Who's the Grownup Here? The Same Stuff As Stars by Katherine Paterson
If you know some kids who have seen and liked the movie of Bridge to Terabithia this week, here's a fairly recent book by Paterson, The Same Stuff as Stars, which I can enthusiastically recommend that they read.
In this story, eleven-year-old Angel Morgan and her troubled seven-year-old brother Bernie are dumped by their restless mother in rural Vermont with a great-grandmother whom they do not know. Grandma Morgan lives on a depressing and decaying farm and is kept alive, as she says, by "meanness" and the help of a mysterious trailer tenant of hers whom she calls "Santy Claus" and who buys her meagre groceries. Angel has to take charge of her brother and her grandmother, with a little help from the local village librarian and the mysterious renter she names "Star Man" after the astronomy lessons he gives her in a nearby field.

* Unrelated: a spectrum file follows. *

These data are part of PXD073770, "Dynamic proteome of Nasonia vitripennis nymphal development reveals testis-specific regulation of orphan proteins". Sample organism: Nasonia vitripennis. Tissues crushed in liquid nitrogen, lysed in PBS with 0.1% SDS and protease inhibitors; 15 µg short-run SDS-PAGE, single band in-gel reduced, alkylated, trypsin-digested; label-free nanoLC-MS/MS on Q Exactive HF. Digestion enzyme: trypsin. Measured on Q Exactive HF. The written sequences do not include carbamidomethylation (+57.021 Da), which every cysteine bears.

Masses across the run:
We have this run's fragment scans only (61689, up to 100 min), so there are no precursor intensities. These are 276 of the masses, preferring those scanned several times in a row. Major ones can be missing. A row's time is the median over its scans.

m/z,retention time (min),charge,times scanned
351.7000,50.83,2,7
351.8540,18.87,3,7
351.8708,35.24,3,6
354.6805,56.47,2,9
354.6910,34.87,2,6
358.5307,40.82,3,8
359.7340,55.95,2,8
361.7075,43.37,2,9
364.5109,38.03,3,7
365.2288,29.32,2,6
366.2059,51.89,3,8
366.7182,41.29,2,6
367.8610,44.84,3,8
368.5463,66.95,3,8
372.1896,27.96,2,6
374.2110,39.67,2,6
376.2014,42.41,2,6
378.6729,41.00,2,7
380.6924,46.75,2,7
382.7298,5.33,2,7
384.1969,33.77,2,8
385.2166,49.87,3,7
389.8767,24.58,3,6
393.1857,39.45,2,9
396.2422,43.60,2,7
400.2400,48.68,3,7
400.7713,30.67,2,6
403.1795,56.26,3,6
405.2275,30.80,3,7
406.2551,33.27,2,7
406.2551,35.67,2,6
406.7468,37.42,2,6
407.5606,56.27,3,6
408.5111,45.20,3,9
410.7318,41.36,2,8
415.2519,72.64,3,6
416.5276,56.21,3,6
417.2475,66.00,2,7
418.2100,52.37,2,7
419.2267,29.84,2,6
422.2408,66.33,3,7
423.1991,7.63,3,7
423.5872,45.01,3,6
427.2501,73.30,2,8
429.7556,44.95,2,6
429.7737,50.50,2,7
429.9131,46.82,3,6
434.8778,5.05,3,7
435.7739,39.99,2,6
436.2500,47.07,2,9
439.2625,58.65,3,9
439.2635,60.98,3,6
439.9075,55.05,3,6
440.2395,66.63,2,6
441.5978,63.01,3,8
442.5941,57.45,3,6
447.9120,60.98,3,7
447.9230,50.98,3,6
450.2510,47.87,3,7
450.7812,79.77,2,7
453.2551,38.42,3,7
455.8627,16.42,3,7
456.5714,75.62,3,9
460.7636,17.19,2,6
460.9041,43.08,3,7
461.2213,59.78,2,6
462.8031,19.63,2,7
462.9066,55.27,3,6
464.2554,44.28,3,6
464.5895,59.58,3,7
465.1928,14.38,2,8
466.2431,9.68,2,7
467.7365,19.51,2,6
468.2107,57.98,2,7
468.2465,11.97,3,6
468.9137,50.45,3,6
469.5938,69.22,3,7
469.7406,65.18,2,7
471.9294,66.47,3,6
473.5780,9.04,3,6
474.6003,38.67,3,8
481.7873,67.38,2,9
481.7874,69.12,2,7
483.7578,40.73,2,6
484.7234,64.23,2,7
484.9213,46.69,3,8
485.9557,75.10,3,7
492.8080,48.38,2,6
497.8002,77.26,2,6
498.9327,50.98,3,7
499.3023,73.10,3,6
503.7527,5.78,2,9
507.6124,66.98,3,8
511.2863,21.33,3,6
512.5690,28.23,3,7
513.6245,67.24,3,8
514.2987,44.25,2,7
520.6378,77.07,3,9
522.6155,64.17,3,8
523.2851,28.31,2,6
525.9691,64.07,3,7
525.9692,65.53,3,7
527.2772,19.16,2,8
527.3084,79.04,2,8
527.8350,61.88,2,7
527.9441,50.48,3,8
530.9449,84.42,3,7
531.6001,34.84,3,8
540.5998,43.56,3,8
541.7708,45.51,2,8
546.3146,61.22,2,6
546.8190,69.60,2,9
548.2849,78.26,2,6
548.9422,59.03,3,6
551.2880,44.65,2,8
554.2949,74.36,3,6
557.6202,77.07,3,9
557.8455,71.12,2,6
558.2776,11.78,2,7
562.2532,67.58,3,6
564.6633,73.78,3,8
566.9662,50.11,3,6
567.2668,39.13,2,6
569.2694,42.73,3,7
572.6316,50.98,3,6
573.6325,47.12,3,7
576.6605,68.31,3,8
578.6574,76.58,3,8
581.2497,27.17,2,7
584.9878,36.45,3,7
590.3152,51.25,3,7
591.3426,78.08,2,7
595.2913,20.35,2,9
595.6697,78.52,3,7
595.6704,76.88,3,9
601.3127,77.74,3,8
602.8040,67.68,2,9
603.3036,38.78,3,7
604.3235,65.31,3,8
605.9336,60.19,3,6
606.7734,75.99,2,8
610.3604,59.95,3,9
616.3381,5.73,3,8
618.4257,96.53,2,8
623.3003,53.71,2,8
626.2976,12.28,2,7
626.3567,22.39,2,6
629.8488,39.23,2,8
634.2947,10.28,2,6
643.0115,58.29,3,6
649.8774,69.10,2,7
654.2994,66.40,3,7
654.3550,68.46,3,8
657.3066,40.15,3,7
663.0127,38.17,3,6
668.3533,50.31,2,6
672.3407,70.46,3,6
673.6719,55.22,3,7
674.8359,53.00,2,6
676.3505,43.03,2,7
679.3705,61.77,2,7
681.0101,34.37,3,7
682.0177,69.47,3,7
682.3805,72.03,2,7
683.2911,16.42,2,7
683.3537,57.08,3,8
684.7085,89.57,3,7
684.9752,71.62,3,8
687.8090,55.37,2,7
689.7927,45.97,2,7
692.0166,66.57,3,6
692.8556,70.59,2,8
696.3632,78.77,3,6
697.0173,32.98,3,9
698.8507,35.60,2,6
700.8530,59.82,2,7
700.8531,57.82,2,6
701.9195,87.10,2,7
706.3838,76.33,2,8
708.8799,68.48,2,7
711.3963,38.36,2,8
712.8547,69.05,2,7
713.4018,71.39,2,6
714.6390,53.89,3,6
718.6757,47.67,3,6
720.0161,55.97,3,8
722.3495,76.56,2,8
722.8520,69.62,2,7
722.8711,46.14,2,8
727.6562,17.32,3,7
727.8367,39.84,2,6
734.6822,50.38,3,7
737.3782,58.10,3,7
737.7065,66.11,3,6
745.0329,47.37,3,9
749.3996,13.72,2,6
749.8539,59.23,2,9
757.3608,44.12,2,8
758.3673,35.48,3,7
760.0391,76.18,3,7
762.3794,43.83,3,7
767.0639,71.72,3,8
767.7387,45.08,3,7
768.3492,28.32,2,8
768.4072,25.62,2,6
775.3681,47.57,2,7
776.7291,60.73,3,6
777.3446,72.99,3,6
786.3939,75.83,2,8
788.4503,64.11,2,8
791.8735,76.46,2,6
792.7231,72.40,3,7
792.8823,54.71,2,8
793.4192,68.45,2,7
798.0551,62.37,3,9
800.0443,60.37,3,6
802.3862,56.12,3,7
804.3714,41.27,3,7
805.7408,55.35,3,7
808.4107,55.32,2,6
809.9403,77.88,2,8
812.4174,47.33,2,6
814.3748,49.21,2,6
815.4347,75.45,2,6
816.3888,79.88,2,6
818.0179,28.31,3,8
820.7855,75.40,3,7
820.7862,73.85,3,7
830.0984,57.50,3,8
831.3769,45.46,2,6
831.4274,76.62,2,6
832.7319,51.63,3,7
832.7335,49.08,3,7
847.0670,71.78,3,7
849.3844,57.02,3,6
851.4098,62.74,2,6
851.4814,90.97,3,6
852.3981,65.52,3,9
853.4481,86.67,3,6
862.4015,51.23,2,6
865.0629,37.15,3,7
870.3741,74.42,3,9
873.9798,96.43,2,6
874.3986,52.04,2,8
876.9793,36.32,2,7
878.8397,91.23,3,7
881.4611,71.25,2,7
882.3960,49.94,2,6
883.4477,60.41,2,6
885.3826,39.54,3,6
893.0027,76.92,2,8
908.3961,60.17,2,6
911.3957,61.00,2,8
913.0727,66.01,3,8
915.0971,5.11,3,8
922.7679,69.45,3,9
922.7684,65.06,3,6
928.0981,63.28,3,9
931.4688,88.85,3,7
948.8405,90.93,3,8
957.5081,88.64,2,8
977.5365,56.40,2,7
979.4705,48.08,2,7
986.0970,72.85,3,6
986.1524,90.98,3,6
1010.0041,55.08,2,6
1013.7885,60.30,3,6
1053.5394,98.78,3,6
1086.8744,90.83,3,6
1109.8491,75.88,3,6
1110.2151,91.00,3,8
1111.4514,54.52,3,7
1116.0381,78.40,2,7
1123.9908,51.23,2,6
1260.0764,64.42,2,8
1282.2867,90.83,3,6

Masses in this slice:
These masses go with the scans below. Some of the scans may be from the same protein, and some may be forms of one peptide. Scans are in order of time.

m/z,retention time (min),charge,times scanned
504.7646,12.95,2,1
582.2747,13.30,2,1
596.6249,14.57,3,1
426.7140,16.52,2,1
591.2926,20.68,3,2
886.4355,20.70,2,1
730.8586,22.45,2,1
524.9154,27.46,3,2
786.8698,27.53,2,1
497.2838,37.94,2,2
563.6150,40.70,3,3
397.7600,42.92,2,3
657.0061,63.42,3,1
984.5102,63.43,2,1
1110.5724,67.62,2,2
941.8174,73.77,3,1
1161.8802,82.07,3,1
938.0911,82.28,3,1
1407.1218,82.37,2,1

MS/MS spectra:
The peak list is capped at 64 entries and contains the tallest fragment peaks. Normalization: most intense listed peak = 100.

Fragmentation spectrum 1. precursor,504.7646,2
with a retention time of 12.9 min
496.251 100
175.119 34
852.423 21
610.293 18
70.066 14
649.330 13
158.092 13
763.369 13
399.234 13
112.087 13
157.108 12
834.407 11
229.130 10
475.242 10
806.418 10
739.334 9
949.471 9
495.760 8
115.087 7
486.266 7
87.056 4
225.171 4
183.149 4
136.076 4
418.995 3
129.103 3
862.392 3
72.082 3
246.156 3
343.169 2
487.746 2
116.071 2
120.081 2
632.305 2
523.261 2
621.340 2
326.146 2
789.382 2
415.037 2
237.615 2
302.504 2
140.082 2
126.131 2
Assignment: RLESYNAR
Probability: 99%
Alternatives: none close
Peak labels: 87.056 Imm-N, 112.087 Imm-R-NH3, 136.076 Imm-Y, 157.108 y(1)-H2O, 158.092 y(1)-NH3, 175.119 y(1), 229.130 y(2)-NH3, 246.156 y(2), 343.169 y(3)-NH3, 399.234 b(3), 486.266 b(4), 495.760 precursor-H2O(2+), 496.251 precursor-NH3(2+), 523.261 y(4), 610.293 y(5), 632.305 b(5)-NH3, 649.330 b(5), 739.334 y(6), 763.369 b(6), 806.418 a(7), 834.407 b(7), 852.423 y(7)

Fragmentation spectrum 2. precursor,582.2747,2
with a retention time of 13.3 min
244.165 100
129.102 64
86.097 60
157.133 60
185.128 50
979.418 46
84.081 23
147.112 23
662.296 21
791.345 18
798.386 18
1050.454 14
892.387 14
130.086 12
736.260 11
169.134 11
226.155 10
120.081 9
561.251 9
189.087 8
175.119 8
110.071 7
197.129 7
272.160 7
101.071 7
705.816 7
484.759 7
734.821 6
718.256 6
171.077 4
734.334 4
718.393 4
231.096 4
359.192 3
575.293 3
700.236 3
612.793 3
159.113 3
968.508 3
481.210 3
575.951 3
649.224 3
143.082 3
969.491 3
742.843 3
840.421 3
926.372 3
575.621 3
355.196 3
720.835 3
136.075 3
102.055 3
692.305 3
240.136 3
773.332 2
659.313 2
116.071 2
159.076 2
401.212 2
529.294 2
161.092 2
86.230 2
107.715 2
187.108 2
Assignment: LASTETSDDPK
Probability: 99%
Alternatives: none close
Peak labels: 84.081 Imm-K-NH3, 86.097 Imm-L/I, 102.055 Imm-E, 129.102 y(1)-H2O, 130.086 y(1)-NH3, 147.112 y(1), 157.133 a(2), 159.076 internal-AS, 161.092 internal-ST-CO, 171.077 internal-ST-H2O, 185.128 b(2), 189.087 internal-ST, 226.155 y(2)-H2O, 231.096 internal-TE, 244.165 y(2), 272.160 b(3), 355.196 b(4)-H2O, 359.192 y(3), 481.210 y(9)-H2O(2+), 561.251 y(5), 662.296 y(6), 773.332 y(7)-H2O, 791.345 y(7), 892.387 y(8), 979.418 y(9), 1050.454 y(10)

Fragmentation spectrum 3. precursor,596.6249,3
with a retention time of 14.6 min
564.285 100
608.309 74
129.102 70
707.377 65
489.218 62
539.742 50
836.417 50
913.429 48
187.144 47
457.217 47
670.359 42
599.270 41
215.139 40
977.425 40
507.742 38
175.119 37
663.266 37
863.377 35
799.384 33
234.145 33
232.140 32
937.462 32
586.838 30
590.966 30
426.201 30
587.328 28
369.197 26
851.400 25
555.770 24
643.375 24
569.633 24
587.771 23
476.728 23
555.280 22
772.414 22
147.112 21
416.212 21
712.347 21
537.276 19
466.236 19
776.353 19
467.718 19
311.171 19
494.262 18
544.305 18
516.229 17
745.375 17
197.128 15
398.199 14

When "Star Man" tells Angel that she is made from the same elements that make the stars, she gains a mind-altering understanding of the connectedness of the world. With a poor and absent mother, an almost shut-down great grandmother, and a father still in jail, Angel manages to gain some control over the downward spiral and to somehow pull together the almost broken strands which make them a family.
This novel was hard to put down. Paterson has a way of taking the most distressing circumstances and the most vulnerable, yet resilient, characters and telling a story which makes the reader believe that we all are made from "the same stuff as stars." She has a gift, and her books are a gift to us.